- Ensure that the student has somewhere to go at break and lunchtimes where they feel secure and comfortable – for example the school library or other supervised area.
- Plan your scheme of work with opportunities for home-study in mind so that you are prepared if the student has to spend time at home.
- Plan ahead for school trips or field trips to ensure that the student can be included in as many relevant activities as possible.
- Find ways to ensure that the student feels comfortable when group or individual school photographs are being taken.
- Ahead of examinations, discuss the need for additional time during exams, and the option of using a scribe or computer. Examination boards usually require a formal letter from the GP or neurologist, to be submitted via the SENCO.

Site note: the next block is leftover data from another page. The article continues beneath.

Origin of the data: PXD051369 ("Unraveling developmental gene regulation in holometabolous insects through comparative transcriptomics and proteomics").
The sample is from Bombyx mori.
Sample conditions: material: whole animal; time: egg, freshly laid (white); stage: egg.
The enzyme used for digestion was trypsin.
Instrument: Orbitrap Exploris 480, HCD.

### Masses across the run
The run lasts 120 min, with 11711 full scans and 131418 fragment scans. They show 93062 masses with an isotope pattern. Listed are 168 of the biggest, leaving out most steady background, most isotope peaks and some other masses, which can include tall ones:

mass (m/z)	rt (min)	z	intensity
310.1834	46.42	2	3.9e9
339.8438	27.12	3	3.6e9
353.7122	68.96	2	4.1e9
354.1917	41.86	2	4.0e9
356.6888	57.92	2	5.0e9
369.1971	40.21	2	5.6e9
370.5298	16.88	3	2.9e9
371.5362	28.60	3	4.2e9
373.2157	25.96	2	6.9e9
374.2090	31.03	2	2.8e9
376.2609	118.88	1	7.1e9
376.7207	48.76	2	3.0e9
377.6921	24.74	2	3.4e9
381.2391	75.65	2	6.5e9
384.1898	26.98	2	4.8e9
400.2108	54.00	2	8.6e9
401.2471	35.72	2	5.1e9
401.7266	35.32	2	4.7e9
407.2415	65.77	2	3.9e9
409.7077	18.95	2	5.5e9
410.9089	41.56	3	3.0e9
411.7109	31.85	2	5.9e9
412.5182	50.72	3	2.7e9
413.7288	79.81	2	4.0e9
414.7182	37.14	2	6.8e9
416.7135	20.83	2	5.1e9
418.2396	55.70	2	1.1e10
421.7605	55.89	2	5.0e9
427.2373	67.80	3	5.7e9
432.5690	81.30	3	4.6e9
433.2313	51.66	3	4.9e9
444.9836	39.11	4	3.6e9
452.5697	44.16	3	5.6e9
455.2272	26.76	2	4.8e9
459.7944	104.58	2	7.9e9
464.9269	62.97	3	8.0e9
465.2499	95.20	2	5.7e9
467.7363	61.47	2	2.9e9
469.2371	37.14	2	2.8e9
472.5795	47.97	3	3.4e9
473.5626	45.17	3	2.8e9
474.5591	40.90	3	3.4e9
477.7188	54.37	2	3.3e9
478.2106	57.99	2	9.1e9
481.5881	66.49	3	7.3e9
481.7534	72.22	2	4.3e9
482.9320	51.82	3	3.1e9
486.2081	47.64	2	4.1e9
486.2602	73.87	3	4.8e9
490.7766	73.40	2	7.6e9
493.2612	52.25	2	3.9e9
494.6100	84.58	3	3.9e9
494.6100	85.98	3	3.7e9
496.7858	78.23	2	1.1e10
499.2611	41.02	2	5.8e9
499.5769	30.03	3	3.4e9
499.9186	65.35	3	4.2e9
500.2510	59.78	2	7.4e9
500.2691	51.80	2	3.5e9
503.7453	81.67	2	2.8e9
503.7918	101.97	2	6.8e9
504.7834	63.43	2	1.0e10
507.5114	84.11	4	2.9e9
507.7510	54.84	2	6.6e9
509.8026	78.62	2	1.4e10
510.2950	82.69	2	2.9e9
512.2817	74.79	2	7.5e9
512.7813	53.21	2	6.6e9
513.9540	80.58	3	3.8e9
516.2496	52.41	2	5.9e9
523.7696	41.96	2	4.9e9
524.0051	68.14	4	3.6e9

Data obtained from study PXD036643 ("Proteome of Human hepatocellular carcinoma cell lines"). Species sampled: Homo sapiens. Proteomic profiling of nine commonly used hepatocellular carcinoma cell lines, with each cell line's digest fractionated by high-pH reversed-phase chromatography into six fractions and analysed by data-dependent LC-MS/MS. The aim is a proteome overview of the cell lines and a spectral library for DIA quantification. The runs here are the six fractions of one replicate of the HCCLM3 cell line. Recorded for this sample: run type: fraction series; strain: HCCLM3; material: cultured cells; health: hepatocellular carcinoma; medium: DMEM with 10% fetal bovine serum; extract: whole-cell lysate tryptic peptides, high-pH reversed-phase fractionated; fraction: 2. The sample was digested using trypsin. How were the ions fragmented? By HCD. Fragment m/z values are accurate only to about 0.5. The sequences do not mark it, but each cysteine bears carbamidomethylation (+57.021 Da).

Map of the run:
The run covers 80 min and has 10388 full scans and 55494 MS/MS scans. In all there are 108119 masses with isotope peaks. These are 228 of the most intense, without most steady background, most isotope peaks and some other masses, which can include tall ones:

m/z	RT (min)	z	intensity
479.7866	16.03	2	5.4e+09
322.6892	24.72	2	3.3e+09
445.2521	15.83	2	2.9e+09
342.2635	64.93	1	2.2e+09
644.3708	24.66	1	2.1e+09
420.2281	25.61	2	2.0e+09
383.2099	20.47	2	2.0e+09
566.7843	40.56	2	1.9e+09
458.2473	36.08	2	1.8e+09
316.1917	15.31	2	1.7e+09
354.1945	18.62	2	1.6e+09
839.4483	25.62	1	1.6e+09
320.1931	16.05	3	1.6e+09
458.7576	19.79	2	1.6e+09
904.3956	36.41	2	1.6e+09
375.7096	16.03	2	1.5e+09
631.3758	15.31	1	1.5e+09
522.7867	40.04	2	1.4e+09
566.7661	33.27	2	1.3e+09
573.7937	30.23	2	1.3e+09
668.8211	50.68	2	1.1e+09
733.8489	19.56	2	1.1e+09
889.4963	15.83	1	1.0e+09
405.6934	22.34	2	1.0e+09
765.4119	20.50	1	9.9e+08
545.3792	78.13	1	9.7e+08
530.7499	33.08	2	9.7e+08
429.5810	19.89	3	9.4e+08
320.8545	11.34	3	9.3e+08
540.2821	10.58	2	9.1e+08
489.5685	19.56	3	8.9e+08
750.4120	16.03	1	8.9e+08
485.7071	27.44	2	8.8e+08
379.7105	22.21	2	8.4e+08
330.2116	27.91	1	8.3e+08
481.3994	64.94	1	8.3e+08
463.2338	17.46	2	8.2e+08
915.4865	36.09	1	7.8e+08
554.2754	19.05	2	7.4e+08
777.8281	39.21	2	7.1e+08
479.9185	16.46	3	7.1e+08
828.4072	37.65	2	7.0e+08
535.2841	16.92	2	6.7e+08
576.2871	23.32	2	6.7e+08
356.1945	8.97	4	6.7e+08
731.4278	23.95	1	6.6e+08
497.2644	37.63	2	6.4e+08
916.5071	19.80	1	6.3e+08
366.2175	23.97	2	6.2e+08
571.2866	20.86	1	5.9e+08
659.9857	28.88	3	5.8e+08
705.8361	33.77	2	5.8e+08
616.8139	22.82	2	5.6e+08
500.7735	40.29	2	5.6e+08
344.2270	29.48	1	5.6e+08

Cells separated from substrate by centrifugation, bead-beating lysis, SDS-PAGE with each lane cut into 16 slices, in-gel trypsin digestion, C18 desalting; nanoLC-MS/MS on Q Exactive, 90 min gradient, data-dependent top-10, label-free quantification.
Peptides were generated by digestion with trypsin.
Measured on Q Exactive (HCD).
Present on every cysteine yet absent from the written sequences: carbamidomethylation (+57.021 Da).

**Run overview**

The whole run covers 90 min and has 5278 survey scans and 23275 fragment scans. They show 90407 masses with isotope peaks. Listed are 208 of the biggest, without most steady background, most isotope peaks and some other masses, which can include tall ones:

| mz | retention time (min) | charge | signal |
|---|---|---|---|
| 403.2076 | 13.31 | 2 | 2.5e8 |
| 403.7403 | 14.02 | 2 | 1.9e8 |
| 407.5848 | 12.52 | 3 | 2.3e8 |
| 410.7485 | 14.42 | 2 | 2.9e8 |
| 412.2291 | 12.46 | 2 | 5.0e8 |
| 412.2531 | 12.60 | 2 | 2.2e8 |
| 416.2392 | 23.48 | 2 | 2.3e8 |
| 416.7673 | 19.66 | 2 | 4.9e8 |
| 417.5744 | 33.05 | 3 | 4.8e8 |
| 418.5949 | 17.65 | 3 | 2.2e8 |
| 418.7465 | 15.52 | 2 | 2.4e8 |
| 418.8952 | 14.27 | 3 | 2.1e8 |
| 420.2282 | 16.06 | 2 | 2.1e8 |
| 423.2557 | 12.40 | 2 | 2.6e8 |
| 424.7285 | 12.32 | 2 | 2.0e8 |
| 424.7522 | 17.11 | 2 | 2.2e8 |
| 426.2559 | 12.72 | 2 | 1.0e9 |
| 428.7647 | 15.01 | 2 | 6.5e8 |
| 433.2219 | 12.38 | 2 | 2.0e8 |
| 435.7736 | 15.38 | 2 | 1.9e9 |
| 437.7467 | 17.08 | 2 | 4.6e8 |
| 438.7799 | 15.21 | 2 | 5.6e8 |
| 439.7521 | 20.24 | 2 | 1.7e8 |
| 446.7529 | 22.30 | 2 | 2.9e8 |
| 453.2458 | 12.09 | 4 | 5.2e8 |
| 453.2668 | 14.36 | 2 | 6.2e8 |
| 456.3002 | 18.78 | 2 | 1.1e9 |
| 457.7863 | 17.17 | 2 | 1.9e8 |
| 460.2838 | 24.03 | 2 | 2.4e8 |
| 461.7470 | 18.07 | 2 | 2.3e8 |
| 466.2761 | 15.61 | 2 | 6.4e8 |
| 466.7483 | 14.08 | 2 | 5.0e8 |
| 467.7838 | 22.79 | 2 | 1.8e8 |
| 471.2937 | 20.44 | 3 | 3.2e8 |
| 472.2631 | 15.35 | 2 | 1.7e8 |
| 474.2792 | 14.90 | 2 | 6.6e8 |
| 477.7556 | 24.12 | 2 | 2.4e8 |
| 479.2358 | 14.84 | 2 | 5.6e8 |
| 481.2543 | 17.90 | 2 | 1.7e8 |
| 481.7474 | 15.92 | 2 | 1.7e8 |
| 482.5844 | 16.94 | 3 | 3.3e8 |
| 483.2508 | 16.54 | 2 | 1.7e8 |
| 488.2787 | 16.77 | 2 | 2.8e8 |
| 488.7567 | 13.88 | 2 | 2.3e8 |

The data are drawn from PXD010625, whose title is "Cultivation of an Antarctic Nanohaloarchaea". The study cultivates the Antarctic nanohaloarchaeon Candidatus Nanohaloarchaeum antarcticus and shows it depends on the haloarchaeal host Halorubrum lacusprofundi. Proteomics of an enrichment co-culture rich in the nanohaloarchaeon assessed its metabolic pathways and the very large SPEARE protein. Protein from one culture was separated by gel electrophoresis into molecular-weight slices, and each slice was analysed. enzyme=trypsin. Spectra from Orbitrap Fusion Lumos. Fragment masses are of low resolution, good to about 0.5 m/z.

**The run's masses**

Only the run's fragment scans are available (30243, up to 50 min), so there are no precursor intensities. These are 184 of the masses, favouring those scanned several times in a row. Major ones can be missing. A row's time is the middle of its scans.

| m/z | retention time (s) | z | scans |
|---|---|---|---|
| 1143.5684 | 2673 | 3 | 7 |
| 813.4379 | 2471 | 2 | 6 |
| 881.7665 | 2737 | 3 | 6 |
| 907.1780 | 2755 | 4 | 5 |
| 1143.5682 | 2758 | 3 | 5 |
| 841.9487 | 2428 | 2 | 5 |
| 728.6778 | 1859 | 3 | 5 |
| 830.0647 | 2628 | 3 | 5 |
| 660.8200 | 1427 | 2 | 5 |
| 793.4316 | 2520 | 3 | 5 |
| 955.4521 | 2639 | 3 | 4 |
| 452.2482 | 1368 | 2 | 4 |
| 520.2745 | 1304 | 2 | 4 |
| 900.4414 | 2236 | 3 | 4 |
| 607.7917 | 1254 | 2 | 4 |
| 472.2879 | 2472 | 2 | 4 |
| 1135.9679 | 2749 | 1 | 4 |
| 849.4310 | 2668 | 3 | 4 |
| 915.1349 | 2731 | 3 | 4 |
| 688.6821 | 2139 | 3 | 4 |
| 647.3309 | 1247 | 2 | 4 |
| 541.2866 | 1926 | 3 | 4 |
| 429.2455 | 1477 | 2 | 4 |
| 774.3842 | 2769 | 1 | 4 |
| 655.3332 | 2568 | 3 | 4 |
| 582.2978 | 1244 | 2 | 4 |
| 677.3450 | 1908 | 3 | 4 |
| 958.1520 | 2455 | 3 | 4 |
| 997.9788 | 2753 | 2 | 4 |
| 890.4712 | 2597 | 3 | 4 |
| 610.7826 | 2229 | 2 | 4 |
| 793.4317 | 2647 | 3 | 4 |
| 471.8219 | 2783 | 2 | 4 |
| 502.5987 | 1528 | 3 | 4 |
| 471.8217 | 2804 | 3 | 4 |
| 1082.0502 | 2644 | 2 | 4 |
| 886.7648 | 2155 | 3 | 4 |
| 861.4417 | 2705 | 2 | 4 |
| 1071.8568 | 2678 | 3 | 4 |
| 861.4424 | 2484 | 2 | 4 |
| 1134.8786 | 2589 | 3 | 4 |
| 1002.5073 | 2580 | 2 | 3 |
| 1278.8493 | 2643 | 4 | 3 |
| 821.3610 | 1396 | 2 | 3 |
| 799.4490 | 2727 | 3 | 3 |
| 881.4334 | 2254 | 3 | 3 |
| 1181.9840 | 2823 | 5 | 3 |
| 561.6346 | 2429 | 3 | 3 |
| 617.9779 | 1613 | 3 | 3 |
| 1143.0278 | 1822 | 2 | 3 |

- Adhere to the anti-bullying policy. Arrange for staff and fellow pupils/students to be briefed about the nature of the condition and the student’s needs.
- Maintain regular communication with parents/carers. Understand that having a child with dystonia can put significant pressure on a family, including siblings, and that additional relevant support may need to be sought at times.
The role of SENCOs
SENCOs can play a crucial part in the education and future development of a young person with dystonia by:
- Supporting early identification and intervention, ensuring appropriate educational assessments are carried out;
- Assisting with the statementing process if required;
- Making sure that an individual education plan (IEP) is put in place and is being followed, with regular reviews;
- Liaising with other specialists (eg. paediatric occupational therapists) to ensure that suitable equipment is provided and practical access issues are resolved.